Go flexitarian to ‘eat better’ cut CO2 footprint and save money, French consumer urged
A new study from campaign groups WWF France and the ECO2 Initiative compared a “standard” weekly shopping basket for a French family of four with a “flexitarian” basket, which consisted of two-thirds vegetable proteins and one-third animal proteins.
The flexitarian basket took account of three sustainability criteria. Firstly, a cost equivalency to the "average" French weekly grocery budget of €190 for four people. Secondly, a low carbon impact corresponding to the quantity of greenhouse gases emitted during the lifecycle of food, from production and processing to transportation. Finally, the report also considered the nutritional quality of the flexitarian basket, calculated according to the Nutri-Score approach backed by the French government.
Compared to the standard basket, the flexitarian option delivered a 31% decrease in meat consumption, a 40% drop in wild fish consumption, a 69% reduction in high fat, salt or sugar processed foods, and a 46% decrease in products based on refined flours. The basket also resulted in a 95% increase in the share of vegetables, cereals and legumes.
In real terms, WWF and ECO2 said that this meant people would go from eating six meat or fish meals per week to four and one meal a day containing processed foods to only two per week.
The research found this switch would reduce a family of four’s grocery-related carbon impact by 38%, from 109 kg of CO2 to 68 kg of CO2 per week. The behavioural adjustment also offers French families a 21% cost reduction, from €187 to €147 per week.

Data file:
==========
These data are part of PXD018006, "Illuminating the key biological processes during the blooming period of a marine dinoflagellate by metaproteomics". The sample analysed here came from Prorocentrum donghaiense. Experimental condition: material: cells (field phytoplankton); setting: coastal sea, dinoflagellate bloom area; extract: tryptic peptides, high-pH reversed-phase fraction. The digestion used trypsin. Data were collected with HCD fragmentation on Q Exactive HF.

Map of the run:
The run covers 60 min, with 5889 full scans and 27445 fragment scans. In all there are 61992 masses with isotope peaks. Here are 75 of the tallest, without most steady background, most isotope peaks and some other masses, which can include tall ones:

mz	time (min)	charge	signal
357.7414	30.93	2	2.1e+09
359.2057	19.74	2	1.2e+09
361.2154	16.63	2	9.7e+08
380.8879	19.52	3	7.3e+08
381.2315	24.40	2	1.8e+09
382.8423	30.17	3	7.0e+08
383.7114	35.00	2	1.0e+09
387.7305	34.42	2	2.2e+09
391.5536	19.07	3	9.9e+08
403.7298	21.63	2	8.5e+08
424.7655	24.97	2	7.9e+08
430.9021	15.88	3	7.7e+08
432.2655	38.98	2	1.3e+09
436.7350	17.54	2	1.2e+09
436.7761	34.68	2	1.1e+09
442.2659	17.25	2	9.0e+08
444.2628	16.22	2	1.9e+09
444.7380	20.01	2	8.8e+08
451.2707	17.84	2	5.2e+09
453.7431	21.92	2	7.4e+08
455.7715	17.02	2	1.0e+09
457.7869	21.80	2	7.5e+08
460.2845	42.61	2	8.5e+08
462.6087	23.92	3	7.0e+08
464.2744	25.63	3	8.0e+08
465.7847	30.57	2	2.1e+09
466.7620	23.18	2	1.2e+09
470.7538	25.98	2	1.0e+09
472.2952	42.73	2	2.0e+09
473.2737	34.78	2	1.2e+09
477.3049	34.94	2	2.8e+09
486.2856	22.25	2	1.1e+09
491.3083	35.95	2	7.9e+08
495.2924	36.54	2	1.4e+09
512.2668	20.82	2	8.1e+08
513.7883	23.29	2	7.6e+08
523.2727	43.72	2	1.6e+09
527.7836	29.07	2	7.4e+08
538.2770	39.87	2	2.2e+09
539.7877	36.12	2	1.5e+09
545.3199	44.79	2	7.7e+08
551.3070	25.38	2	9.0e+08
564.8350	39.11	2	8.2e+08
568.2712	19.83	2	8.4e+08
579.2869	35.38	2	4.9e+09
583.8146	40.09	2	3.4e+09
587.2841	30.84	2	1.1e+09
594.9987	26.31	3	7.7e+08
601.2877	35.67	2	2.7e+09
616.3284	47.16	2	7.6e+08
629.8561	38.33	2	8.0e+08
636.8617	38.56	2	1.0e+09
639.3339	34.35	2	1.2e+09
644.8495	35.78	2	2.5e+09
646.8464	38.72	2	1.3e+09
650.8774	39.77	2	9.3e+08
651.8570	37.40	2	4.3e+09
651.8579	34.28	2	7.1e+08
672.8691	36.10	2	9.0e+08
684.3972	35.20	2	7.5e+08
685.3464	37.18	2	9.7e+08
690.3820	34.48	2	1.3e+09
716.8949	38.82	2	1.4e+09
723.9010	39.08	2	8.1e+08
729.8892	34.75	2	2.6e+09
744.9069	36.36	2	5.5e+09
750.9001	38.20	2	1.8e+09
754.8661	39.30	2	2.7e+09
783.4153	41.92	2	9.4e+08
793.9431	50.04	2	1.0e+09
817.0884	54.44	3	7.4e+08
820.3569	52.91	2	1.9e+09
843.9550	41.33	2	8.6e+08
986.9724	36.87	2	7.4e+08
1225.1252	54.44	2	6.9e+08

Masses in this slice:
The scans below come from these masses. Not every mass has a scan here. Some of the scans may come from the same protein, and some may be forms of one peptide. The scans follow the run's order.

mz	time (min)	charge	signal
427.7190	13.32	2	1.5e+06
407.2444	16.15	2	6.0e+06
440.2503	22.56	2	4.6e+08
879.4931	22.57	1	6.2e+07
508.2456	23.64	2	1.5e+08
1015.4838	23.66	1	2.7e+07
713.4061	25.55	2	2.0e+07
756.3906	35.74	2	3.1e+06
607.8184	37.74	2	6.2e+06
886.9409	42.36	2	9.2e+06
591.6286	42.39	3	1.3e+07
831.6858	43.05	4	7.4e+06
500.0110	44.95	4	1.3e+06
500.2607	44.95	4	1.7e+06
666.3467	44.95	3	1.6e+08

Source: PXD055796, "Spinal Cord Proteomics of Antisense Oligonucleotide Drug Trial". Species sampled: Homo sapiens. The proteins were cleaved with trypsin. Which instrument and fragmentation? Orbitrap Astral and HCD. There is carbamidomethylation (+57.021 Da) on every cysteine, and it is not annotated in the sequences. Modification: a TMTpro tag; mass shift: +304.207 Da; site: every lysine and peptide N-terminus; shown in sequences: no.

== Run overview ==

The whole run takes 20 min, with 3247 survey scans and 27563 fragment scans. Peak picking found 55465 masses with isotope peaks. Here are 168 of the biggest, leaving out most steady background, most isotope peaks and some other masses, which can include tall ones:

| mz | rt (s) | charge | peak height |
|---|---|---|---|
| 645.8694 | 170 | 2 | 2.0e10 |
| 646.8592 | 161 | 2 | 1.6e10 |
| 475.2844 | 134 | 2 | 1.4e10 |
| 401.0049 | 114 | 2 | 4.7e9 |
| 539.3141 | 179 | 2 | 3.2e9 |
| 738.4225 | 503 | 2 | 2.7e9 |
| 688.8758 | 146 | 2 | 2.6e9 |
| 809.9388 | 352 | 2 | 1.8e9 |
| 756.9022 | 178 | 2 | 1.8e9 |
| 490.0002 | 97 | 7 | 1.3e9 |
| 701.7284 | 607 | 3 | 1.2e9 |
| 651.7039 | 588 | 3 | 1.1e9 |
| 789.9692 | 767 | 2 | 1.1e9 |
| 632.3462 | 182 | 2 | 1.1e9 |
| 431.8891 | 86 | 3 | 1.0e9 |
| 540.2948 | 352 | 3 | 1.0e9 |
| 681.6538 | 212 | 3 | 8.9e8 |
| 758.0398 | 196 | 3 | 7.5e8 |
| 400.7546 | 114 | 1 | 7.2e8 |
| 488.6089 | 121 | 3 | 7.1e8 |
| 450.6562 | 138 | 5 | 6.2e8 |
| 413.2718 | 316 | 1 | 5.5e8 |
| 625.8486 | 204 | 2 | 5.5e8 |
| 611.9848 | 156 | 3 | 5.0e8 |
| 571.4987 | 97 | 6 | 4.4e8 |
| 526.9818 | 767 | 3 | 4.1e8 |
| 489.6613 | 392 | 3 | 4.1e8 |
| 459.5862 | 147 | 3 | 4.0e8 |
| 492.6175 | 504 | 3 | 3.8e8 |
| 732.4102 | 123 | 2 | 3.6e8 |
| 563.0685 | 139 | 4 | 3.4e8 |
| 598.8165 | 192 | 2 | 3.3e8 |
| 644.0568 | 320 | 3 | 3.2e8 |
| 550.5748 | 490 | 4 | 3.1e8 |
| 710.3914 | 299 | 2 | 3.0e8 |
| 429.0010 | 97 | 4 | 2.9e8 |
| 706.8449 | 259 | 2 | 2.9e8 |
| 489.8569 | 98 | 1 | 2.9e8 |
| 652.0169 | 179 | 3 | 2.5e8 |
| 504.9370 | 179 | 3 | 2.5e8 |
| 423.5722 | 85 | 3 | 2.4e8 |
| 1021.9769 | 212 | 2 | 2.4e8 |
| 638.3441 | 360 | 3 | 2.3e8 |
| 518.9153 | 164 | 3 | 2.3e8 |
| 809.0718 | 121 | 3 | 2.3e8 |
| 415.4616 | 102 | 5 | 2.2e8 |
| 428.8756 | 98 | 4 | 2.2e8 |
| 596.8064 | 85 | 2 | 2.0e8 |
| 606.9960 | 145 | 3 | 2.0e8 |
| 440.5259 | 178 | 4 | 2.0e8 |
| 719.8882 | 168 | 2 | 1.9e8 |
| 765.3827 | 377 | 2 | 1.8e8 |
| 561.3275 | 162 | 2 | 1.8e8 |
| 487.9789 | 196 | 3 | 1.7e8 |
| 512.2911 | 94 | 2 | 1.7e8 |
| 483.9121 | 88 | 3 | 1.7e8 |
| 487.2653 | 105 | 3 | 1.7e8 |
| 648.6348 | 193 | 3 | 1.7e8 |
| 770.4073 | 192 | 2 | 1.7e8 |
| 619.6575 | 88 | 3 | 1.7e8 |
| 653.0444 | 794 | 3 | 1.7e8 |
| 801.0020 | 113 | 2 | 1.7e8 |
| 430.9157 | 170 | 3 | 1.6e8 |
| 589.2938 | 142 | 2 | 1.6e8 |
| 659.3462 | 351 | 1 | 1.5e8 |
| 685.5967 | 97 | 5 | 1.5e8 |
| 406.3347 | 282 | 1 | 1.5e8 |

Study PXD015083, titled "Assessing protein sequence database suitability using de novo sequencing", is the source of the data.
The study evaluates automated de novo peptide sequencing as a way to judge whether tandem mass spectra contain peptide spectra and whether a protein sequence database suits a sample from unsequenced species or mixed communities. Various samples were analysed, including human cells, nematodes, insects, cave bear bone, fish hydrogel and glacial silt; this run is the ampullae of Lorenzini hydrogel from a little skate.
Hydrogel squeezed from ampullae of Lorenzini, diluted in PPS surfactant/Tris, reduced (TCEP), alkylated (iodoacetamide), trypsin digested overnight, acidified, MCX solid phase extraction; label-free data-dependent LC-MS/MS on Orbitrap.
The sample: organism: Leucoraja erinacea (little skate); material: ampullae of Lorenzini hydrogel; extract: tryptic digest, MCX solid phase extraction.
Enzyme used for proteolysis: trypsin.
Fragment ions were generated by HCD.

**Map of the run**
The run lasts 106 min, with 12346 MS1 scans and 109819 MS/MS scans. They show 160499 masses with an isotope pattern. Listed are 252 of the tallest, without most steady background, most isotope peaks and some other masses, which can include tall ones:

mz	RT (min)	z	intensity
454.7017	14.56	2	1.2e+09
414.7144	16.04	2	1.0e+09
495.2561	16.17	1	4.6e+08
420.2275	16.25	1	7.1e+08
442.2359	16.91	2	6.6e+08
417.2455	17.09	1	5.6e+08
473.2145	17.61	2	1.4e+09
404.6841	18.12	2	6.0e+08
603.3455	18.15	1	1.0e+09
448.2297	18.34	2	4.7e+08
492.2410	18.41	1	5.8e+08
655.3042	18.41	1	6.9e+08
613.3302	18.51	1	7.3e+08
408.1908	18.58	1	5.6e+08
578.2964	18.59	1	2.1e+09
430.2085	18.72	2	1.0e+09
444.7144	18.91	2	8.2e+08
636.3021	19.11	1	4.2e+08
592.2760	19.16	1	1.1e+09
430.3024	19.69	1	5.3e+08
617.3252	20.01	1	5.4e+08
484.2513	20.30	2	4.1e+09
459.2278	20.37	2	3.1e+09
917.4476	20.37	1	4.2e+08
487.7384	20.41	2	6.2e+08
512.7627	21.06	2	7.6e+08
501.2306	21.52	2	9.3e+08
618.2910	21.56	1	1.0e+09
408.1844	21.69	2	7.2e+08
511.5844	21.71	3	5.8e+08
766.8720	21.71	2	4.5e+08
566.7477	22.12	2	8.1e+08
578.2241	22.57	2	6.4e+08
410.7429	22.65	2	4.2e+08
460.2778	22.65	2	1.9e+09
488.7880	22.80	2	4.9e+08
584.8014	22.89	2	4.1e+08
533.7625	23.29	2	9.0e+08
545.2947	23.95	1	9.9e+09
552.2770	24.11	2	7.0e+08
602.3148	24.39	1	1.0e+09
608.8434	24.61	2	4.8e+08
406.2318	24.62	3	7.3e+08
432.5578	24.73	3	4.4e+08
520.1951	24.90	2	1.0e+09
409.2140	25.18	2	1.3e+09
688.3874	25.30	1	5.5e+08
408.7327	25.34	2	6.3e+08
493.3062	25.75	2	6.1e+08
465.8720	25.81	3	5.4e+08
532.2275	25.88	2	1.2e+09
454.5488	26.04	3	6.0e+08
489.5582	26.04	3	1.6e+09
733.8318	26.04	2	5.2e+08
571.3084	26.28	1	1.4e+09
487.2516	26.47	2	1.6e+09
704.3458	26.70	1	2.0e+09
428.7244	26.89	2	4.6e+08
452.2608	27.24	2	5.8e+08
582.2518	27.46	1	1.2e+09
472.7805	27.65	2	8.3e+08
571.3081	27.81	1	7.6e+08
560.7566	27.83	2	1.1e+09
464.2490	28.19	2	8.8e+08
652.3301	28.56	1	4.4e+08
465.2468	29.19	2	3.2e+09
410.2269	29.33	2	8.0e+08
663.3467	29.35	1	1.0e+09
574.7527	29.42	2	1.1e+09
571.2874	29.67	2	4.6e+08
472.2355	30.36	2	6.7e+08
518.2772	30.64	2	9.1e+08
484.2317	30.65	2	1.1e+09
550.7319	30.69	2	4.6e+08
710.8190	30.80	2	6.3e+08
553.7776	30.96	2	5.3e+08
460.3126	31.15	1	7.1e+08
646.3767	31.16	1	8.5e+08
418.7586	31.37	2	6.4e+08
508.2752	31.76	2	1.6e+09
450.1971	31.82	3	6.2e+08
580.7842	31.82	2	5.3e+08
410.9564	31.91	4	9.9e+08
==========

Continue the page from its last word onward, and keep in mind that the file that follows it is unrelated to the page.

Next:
Additionally, the report stated that the cheaper price of vegetable-based foods means that the flexitarian basket included a higher proportion of organic, or “bio”, products than the regular basket. The flexitarian basket contained nearly 50% of organic items.
In order to achieve a sustainable grocery basket, consumers must review their eating habits and reverse “negative” trends that have developed over the past 50 years, such as excessive consumption of animal protein and increased consumption of sweetened drinks and processed foods, the report concluded.
"Consuming better quality products with less impact on the environment is within everyone's reach,” Pascal Canfin, Director General of WWF France insisted. ”On a daily basis, this involves simple actions… It's good for the health and for the planet and it does not cost more.”